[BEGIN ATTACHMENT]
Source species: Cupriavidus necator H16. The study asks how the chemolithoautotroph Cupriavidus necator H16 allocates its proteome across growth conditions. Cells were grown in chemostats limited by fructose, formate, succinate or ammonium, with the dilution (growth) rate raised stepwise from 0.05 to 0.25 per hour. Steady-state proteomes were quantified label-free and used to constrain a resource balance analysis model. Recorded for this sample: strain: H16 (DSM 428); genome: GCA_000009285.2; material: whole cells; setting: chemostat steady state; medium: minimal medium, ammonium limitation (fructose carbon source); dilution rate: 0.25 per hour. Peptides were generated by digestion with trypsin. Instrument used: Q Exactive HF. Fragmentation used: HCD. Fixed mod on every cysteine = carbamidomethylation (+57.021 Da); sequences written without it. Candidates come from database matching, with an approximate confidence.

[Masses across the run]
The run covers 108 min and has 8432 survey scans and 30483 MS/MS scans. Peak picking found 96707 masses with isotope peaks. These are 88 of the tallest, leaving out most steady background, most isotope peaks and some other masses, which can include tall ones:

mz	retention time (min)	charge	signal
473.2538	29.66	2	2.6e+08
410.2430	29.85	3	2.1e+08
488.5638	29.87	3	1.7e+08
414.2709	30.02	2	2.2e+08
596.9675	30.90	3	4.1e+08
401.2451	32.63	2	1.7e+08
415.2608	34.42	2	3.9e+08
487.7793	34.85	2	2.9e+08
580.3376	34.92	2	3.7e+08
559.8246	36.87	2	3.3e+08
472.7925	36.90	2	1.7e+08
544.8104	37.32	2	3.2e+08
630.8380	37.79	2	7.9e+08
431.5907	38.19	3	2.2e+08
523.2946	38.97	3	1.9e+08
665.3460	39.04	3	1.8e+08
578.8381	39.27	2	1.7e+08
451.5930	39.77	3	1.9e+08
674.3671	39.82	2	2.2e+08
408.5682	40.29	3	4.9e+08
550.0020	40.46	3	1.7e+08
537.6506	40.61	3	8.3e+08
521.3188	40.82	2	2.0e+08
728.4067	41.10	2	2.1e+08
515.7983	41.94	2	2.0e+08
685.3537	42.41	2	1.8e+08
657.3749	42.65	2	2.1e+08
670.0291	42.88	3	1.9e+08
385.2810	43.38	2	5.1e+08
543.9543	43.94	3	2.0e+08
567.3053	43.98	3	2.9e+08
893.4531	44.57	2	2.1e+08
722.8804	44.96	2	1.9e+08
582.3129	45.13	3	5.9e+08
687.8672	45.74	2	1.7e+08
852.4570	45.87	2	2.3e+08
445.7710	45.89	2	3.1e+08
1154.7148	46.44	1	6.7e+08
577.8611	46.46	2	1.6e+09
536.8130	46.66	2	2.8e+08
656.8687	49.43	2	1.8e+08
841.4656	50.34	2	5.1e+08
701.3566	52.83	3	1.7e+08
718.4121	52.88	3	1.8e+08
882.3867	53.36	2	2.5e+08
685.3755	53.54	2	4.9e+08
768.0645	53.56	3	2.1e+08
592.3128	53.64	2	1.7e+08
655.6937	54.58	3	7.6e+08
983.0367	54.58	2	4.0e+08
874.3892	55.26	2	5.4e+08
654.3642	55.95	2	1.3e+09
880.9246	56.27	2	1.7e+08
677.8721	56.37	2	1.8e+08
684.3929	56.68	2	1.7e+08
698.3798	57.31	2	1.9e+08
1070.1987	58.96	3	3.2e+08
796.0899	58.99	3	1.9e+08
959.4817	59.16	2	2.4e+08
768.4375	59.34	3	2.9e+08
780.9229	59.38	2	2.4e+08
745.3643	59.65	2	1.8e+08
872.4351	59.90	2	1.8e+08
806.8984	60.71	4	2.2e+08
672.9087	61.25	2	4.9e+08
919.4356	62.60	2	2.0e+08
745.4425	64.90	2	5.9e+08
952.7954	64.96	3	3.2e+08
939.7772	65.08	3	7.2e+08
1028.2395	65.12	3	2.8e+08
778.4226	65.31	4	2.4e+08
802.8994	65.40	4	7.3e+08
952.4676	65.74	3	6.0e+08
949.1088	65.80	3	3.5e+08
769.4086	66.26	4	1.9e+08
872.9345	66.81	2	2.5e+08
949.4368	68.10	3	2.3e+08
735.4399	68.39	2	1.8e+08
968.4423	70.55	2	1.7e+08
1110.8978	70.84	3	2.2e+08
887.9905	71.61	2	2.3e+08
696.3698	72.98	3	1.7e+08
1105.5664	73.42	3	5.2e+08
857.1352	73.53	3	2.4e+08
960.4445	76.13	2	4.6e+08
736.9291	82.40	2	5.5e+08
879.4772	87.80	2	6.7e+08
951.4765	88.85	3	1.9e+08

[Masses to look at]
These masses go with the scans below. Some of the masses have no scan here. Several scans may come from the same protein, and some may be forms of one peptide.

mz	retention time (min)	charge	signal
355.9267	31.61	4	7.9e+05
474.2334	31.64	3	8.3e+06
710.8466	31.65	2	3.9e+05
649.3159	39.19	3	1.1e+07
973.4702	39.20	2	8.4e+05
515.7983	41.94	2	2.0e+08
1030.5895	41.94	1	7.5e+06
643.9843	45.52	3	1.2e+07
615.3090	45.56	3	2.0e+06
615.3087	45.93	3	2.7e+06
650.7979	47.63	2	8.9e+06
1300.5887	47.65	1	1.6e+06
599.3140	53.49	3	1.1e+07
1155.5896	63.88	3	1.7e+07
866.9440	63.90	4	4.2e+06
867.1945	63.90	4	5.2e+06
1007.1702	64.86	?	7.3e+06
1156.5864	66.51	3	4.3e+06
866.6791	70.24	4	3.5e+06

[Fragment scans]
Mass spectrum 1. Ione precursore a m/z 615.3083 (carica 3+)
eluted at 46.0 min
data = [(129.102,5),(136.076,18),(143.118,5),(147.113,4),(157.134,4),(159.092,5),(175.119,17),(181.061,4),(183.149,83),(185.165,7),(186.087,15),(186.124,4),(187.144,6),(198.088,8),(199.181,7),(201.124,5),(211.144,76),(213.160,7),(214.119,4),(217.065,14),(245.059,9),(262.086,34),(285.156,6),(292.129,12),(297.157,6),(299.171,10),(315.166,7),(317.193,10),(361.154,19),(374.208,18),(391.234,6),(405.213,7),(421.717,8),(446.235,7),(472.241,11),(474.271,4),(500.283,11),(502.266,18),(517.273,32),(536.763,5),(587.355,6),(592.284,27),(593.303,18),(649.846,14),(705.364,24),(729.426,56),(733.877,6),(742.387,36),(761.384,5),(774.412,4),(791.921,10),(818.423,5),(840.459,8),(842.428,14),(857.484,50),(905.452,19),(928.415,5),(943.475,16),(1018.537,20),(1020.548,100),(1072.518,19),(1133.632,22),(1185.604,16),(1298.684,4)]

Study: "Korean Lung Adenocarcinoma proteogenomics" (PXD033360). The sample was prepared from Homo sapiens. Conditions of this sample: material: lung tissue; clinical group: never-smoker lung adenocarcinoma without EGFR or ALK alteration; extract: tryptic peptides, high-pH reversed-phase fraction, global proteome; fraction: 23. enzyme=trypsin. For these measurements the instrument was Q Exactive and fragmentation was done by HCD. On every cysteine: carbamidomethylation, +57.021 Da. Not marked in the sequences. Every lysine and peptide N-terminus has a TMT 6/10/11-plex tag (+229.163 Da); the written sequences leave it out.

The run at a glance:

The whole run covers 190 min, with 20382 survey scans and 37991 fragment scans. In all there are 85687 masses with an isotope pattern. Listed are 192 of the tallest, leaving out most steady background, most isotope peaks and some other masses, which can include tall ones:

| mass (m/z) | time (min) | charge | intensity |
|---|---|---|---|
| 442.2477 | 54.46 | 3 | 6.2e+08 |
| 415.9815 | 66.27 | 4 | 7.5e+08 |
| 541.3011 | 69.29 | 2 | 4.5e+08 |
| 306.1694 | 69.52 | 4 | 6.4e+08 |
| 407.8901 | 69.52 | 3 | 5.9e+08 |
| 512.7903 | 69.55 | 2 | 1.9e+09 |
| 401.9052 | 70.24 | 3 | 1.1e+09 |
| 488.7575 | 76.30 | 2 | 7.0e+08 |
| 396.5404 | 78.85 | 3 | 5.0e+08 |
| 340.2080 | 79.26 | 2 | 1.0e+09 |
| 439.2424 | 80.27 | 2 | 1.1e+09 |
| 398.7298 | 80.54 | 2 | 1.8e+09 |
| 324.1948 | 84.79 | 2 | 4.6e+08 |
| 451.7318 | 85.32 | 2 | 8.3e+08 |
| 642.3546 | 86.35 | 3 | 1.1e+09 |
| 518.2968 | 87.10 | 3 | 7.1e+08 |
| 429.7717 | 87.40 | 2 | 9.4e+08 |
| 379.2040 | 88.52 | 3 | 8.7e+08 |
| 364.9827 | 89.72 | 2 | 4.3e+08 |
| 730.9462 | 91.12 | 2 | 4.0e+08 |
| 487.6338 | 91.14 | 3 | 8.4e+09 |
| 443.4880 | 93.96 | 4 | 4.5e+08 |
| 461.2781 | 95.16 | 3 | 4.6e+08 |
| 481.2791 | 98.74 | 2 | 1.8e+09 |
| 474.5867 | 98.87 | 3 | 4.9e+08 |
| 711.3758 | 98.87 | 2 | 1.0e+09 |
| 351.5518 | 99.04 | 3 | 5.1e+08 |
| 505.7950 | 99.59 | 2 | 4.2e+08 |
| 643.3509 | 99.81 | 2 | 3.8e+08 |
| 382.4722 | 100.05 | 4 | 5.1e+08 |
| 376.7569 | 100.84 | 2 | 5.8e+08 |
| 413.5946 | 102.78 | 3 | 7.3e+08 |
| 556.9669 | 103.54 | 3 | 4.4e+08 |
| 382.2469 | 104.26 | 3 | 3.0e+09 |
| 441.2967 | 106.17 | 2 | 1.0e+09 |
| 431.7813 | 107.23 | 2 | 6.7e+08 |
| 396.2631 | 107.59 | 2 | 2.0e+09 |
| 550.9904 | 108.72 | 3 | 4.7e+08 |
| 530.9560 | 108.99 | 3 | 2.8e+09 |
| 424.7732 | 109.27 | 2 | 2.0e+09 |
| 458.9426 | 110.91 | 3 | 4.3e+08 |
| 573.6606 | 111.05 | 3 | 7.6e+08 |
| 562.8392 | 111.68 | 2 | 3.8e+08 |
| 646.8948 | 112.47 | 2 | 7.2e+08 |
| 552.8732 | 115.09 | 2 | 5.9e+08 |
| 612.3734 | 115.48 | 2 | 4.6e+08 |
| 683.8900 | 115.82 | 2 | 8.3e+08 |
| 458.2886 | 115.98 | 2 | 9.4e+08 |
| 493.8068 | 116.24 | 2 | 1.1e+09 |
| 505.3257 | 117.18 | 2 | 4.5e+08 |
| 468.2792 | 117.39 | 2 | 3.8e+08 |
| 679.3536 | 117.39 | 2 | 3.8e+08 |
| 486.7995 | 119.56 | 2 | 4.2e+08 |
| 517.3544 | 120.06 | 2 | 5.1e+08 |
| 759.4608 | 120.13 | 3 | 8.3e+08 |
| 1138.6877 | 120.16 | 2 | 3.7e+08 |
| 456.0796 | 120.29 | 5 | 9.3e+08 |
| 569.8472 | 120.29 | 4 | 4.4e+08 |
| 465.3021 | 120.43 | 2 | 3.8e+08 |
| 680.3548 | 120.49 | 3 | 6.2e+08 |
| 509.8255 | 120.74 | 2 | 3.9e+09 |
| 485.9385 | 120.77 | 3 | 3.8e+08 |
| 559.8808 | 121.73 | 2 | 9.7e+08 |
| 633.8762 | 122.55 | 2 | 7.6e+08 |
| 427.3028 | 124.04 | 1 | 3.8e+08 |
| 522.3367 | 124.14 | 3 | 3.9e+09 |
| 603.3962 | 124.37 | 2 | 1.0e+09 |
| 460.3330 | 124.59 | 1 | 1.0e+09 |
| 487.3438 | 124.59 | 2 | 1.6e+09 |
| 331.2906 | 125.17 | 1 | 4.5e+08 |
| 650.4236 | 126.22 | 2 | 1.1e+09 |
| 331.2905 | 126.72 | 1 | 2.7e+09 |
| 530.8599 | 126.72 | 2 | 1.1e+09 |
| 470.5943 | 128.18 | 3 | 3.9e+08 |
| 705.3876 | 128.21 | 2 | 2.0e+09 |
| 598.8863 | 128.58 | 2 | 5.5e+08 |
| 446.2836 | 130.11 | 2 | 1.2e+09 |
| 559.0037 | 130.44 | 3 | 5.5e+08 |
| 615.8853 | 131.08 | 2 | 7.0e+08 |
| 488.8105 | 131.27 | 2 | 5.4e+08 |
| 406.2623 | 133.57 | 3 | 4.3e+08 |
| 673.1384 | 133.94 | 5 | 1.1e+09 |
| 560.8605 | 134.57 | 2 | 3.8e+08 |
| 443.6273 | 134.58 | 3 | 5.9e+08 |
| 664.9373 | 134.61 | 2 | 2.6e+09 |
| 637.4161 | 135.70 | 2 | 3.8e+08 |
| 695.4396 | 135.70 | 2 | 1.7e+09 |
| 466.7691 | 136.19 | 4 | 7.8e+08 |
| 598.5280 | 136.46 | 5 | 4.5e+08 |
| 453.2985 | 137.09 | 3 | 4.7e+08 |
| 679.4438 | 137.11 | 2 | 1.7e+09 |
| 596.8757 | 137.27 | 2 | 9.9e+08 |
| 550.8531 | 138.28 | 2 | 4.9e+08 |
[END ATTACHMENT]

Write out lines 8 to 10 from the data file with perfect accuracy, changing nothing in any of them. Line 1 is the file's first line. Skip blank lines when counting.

414.2709	30.02	2	2.2e+08
596.9675	30.90	3	4.1e+08
401.2451	32.63	2	1.7e+08